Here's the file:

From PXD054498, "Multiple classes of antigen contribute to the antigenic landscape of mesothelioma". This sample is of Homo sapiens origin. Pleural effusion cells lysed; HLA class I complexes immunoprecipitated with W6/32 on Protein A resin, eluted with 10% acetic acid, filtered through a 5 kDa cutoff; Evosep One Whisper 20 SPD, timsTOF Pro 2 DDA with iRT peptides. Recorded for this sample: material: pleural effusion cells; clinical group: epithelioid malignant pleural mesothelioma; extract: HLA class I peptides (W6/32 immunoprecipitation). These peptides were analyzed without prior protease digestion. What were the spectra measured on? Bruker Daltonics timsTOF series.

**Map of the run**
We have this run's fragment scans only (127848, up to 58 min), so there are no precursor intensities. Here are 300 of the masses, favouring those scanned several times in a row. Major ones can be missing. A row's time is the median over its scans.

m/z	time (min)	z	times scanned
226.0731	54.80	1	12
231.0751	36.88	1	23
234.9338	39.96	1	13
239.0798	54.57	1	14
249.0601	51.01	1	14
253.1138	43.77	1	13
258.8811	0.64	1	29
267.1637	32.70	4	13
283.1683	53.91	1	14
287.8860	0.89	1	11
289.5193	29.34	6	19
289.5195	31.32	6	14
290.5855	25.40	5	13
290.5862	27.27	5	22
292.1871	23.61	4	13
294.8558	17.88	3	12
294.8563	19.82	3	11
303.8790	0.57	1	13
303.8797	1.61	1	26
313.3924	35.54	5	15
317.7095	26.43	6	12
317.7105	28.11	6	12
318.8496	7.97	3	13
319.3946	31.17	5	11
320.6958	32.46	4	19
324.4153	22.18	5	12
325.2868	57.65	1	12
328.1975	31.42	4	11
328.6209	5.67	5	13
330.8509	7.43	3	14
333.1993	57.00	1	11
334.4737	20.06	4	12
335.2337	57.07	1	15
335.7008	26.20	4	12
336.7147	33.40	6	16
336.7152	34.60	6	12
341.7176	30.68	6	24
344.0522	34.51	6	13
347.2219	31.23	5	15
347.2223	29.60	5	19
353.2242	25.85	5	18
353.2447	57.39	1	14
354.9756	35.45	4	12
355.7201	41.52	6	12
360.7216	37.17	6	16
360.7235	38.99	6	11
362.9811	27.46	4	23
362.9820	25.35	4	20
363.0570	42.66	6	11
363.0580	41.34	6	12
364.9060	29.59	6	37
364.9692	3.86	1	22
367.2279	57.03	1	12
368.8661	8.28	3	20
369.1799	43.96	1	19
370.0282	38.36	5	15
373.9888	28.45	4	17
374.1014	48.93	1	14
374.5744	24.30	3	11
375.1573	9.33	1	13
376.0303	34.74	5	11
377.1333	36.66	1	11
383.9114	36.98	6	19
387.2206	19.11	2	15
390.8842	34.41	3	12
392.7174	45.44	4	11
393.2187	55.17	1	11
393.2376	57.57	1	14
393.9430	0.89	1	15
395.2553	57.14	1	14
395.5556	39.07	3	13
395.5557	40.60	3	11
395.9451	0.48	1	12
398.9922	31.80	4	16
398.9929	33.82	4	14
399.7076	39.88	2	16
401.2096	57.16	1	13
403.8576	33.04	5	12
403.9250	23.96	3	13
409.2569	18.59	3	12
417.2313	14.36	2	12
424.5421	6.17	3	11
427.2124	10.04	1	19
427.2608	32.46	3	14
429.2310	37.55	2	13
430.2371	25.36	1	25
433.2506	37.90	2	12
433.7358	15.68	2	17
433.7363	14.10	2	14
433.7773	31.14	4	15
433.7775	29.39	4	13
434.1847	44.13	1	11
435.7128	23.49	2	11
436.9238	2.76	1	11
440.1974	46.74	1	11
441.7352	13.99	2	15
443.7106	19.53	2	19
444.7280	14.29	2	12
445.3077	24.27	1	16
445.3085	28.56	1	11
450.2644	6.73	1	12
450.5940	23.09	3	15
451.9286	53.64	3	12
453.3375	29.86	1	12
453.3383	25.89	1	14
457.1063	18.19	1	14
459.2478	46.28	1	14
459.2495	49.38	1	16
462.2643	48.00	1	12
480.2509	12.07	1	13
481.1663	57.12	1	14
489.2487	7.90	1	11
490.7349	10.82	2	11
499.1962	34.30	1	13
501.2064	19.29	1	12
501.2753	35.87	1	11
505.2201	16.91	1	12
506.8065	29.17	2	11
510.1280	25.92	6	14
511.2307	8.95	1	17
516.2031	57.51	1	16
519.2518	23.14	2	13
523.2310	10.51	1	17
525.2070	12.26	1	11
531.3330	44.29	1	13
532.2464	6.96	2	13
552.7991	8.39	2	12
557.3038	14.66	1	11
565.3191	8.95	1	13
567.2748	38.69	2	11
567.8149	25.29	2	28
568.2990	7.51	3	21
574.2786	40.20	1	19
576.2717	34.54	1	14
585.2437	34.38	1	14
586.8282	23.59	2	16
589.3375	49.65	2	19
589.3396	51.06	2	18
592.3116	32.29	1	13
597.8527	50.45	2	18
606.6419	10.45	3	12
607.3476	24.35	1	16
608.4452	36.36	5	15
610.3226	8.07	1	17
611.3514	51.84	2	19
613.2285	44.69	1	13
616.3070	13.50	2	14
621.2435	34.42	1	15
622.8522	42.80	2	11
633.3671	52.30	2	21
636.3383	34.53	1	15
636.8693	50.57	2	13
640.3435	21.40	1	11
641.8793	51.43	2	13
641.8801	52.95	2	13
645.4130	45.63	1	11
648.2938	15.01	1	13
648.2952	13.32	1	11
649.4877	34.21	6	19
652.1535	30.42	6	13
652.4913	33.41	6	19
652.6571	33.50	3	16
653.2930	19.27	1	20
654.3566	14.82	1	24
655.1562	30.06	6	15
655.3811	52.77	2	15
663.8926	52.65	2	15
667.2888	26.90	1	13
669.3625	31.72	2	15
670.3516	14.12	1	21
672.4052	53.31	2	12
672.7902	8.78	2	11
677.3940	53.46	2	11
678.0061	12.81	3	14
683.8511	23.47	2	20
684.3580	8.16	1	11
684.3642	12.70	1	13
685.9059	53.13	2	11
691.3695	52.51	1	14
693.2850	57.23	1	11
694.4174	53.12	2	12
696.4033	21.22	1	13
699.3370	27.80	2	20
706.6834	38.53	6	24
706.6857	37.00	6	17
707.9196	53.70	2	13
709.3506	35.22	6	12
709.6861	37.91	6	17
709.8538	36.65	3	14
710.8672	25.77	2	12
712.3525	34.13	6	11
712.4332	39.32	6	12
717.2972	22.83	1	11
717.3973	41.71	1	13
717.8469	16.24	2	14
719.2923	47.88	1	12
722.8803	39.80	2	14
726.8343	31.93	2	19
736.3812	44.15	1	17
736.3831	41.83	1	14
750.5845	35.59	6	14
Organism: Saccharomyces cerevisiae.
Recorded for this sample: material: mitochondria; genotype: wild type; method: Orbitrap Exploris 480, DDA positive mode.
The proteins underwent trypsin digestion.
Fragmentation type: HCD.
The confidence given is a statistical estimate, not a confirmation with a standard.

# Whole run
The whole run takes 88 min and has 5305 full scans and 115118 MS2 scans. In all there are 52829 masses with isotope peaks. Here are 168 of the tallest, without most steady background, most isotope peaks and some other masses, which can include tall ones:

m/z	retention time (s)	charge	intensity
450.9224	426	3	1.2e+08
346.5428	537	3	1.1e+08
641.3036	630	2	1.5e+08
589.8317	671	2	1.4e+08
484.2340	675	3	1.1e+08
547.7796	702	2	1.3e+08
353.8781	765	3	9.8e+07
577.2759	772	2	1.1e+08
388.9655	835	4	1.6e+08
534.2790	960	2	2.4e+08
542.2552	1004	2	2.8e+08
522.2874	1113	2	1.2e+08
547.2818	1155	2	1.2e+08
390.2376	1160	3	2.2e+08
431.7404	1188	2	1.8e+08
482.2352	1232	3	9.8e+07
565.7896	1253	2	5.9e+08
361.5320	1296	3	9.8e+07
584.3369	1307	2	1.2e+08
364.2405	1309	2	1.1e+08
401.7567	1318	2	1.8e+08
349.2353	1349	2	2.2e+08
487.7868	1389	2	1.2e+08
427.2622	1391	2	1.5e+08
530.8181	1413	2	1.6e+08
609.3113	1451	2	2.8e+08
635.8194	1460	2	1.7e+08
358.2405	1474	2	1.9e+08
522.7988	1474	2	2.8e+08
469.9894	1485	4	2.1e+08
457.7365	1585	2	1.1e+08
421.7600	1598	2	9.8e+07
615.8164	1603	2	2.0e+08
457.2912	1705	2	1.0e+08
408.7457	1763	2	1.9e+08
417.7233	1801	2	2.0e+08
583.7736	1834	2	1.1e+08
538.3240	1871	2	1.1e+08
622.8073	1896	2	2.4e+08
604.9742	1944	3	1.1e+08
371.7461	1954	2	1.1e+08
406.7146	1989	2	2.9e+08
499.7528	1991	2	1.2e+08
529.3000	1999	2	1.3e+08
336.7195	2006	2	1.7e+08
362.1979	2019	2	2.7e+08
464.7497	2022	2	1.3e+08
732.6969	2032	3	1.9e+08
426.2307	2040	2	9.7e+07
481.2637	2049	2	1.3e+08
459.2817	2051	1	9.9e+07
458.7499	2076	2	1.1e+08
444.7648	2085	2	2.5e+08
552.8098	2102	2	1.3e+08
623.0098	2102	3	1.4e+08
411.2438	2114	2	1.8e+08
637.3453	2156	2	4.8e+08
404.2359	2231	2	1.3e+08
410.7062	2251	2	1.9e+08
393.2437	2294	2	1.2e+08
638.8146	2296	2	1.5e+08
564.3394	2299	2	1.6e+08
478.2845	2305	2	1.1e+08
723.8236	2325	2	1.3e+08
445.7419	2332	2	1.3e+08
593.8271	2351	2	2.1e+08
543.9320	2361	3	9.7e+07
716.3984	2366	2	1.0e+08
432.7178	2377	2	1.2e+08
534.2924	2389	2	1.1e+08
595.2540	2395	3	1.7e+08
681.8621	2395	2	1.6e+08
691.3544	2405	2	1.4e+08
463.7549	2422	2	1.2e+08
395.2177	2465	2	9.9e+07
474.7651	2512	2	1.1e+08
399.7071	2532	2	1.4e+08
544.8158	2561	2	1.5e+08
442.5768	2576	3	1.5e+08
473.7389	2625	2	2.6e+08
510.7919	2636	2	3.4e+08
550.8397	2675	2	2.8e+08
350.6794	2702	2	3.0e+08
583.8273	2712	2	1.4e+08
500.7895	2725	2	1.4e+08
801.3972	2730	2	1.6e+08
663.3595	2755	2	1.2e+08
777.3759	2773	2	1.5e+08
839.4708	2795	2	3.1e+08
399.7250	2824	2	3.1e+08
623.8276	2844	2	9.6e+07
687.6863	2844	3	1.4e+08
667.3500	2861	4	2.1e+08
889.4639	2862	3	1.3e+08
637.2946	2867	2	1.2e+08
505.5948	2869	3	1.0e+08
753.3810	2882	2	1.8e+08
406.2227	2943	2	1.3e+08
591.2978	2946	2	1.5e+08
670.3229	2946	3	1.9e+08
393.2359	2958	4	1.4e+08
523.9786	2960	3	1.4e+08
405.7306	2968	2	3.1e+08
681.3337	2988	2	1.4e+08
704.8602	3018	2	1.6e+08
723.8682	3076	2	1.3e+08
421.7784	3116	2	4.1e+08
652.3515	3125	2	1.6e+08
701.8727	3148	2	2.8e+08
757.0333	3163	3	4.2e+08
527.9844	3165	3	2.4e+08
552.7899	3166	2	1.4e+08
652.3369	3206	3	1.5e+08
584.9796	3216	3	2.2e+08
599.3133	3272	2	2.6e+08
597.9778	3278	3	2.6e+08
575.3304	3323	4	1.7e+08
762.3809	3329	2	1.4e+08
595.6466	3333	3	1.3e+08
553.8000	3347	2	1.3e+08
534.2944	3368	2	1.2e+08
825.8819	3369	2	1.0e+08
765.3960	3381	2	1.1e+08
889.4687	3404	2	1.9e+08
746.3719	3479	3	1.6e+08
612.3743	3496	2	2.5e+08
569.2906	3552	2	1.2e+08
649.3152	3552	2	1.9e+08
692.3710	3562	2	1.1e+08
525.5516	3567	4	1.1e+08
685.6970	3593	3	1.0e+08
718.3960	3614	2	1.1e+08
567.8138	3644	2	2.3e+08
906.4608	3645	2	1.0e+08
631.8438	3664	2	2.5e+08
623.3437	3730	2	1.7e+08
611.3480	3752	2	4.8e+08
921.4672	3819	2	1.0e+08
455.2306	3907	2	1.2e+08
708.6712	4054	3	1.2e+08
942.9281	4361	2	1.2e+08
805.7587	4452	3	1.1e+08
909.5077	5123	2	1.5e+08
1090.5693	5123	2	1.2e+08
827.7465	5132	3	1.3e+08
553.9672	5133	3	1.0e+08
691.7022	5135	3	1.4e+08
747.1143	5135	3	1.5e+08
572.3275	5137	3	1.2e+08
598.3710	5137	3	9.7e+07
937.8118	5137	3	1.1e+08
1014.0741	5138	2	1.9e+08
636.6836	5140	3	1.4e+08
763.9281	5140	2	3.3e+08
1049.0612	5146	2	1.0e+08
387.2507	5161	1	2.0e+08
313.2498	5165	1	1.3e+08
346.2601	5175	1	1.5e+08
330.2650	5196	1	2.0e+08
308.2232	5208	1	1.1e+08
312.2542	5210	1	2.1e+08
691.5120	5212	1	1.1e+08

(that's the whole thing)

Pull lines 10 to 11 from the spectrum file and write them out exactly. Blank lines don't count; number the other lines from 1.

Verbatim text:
253.1138	43.77	1	13
258.8811	0.64	1	29